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  Extension Chords  
  Thinking Machines  
  TMvFM Records  
Release Date:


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Late in 2012, Philadelphia hard rock act Thinking Machines released their fourth record. I have enjoyed their work in the past, and i think that what they are doing on Extension Chords is what they have been working towards all these years.

The record starts off with guitars tinkling, a slow build that eventually settles down into a great riff, the whole band just propelling forward at breakneck speed. Vocals come in, the whole band sort of "aah"-ing under the riff. At times, the clear mechanical drumming and the chiming riffing are reminiscent of some of Landing's later work. On the other hand, this is their take on the opening to the classic Archers of Loaf album Vee Vee -- the song has a similar feel. And then The Squid takes a slight twist. One voice steps forward and the guitar riff gets a little more new-wavish. This is called Gozu, and if you didn't pay a lot of attention, you would think you were on a different part of the first tune.

Gozu stops with a thud and then the drums speed up for Crisis. This chugs along, guitars chiming on the verses and grinding on the choruses. It reminds me of the mid 1990s, the voices sing some parts, scream some, and kind of drone some in a hesitant monotone.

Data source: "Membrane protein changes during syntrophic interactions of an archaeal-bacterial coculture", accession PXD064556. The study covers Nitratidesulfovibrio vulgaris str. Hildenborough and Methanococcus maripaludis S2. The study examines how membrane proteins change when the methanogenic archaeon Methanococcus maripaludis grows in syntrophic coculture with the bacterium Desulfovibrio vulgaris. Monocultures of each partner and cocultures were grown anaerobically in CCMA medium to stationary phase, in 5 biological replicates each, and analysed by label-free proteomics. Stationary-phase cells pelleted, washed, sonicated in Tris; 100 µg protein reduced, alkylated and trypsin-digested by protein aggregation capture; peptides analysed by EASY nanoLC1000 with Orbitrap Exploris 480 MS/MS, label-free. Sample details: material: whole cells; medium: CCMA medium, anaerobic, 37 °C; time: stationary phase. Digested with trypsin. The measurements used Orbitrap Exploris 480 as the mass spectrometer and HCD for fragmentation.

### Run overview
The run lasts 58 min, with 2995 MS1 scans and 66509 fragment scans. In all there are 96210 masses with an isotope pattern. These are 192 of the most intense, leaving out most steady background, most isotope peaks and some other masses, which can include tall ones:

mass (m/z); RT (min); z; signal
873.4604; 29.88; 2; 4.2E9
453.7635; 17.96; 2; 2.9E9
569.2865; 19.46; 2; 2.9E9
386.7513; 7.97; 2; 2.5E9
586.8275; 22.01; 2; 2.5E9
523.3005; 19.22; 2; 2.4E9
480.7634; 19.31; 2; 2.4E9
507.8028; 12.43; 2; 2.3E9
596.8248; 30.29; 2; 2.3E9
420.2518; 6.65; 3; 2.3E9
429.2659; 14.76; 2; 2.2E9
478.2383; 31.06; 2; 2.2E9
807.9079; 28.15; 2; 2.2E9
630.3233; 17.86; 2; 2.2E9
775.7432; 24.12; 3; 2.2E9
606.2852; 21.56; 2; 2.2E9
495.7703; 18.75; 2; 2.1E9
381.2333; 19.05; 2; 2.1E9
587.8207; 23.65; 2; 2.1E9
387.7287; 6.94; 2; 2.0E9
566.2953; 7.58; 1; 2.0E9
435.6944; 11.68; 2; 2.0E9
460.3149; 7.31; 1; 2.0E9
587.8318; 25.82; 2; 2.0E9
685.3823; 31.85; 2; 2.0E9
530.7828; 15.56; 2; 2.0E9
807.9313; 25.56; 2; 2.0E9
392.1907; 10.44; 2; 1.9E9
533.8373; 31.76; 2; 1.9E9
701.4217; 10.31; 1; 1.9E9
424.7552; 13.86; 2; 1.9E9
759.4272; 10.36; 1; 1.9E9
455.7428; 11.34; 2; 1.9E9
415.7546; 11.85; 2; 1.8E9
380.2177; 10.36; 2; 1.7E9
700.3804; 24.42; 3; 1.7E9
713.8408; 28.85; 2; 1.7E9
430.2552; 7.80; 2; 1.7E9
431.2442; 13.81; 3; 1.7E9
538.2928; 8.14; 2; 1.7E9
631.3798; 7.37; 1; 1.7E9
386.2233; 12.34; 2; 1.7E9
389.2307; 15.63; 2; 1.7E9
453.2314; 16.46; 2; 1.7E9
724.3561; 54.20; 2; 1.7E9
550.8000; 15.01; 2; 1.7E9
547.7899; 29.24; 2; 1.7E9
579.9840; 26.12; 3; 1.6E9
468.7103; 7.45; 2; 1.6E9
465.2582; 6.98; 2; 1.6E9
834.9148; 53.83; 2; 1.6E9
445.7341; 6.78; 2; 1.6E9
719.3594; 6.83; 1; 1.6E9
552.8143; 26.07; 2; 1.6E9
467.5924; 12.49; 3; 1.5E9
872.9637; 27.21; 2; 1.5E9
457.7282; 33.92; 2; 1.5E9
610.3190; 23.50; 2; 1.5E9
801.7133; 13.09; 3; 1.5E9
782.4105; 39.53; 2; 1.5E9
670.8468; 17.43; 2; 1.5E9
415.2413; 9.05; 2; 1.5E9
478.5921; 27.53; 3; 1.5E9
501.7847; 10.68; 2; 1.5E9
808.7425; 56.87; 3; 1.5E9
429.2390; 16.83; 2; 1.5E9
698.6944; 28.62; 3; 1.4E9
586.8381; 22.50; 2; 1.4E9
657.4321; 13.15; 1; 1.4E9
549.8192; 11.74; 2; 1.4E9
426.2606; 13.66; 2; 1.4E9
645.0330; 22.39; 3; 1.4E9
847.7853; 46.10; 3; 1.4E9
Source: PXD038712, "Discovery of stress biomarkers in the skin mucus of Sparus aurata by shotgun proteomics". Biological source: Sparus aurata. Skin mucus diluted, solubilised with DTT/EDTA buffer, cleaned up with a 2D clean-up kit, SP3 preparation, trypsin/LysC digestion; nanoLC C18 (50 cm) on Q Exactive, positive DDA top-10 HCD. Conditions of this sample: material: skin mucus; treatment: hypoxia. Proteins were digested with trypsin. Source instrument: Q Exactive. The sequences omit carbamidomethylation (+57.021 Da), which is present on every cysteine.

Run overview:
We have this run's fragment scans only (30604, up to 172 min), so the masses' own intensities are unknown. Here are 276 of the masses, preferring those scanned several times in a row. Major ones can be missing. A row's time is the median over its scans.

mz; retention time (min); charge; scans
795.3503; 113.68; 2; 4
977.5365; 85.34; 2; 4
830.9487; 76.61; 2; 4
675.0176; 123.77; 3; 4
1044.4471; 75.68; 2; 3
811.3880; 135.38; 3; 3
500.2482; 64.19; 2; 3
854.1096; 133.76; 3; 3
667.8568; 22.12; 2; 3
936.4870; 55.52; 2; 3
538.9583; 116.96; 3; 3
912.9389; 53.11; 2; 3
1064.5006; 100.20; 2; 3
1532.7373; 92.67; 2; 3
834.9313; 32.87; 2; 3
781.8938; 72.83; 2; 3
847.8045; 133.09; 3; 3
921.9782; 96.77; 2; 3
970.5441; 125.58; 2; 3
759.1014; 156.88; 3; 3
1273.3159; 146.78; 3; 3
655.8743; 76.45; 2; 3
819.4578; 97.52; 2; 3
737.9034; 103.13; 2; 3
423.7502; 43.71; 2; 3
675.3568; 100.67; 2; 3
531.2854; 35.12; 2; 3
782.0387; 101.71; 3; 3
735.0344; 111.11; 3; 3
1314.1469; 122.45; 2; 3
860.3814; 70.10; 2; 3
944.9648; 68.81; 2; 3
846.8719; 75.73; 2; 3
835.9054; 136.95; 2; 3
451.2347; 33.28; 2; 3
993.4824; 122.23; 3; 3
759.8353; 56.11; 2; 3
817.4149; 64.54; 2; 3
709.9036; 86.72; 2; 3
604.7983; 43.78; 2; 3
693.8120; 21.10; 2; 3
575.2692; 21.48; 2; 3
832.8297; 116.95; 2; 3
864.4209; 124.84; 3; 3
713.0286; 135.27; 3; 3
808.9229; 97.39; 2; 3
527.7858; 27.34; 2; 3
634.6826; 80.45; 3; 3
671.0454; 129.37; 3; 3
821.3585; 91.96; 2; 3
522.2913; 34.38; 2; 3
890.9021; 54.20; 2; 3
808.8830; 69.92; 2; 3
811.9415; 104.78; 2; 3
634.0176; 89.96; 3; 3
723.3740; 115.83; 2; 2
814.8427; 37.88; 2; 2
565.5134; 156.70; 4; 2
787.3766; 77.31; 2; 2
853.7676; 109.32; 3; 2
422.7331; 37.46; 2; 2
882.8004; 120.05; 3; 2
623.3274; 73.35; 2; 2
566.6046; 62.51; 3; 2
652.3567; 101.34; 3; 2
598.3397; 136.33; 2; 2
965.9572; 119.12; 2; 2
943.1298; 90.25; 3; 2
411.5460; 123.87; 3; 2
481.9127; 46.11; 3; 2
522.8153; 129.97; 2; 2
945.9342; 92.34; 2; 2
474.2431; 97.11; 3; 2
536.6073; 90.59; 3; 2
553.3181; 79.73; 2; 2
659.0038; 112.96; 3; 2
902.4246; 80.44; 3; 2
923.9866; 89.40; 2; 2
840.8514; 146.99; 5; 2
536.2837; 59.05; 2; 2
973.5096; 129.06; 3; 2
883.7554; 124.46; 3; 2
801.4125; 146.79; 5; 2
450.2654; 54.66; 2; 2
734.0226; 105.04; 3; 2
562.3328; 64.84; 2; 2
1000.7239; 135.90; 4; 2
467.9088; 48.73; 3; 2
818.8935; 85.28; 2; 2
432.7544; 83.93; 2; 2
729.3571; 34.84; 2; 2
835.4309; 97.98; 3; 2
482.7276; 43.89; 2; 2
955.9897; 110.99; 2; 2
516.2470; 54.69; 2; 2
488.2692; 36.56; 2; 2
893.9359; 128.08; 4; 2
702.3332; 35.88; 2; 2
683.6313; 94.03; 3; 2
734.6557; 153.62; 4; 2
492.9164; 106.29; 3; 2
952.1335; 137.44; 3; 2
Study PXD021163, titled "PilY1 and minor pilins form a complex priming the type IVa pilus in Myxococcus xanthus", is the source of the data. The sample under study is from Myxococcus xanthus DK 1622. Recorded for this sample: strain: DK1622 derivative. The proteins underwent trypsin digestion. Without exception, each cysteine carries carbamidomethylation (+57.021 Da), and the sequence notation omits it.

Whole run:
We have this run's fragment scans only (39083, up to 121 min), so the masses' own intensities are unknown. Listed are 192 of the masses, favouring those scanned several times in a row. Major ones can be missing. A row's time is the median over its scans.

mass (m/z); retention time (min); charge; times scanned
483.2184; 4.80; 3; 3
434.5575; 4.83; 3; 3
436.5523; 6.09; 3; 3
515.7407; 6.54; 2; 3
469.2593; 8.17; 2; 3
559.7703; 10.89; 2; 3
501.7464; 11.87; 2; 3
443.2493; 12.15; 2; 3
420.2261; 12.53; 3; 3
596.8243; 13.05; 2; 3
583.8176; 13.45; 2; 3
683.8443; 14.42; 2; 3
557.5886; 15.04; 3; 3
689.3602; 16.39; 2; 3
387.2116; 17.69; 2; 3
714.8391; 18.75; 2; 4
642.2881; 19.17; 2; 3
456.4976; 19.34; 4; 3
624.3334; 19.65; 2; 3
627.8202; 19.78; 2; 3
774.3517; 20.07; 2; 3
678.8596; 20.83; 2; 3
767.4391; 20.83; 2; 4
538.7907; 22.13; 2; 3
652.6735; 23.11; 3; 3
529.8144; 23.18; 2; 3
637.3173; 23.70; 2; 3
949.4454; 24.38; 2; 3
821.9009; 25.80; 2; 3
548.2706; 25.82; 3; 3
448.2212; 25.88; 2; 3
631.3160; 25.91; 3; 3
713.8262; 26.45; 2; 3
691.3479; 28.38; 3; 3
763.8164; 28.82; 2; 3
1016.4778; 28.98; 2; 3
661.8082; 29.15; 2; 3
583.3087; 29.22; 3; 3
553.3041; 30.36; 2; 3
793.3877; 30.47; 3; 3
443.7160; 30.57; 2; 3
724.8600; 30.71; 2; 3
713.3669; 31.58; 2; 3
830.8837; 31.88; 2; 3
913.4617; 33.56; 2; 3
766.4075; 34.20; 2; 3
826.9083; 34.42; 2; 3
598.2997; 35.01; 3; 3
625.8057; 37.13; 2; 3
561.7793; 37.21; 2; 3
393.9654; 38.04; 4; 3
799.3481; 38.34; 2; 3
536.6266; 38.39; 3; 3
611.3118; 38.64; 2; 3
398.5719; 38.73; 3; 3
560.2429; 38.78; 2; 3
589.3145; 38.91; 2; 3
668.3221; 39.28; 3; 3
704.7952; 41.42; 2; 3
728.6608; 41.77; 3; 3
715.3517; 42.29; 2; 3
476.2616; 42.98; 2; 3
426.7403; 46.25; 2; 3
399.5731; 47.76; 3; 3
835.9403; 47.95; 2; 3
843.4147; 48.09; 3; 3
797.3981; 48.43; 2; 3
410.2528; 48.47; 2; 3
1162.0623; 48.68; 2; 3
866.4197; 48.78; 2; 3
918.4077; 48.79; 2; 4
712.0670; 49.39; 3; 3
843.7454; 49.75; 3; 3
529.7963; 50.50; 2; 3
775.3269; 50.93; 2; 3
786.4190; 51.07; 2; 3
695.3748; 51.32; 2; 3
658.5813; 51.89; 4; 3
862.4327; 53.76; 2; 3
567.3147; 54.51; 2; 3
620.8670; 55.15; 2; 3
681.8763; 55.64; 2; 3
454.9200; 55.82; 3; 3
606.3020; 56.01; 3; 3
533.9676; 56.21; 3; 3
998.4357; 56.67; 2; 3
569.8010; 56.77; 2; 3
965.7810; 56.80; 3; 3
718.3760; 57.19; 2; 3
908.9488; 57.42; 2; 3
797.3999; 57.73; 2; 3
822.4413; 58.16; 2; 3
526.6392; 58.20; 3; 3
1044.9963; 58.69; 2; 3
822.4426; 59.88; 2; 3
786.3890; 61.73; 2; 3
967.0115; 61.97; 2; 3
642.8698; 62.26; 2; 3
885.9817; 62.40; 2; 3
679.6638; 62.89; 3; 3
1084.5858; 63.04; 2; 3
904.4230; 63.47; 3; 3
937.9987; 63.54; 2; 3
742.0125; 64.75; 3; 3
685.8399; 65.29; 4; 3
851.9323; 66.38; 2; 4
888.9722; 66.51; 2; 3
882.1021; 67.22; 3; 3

Lungee jangles along on the verses, but grinds on the choruses, with a nasally vocal line. Kilowatt is pretty poppy, with a nice crunchy bass riff and some harmonized backing vocals.

On Lillian, the guitars really grind, soaring and distorted, just whirring along. In the middle there is a nice long jam with keyboards buried in the mix and one guitar using a wah-wah pedal. It's kind of proggy, but still very good. There is a short riffing interlude called Thorax and then we are in 1990s power rock territory for The Ghost. Here Thinking Machines remind me of Soundgarden or Hum, or perhaps obscure Chapel Hill band Vanilla Trainwreck. It is a sort of intense riffing with clear vocals and a generally poppy attitude. The guitars wail slowly under a bit of fuzz and sound truly MASSIVE on the choruses, all overdriven to hell and back. This is a great tune, and no doubt would have been a big hit in 1997, earning the band a slot on the Lollapalooza tour.

Sophia is another poppy song, the riffing and the rhythms jelling into something that i want to bounce along to, with some good headbanging on the choruses. It's another tune that would have been huge in the Grunge era.

Thinking Machines get back to their Sonic Youth-y roots on Wallace, where the voice is a little more subdued than elsewhere on this record. Discordant guitars chime in layers, while the drummer keeps an odd loping rhythm. I love that beat, the way that it kind of saunters along while the guitars just do crazy stuff.

Verb is slow and melancholy, the guitars grinding slowly. And then the record ends with Doom.React.Destroy, about seven minutes of heavy distorted guitarwork and loud drumming in a classic shouty noise-punk tune. A nice end to this disk.

Thinking Machines do not make easy records. They expect their listeners to put some effort into it, as they blend 90s grunge, mid-era Sonic Youth, indie pop, math rock, hard core punk, and metal into one dense, riff-heavy experience. There is a lot going on here, but at the same time, this record plays like one huge song with 12 movements, as Thinking Machines grind their way through the songs with nary a break between them.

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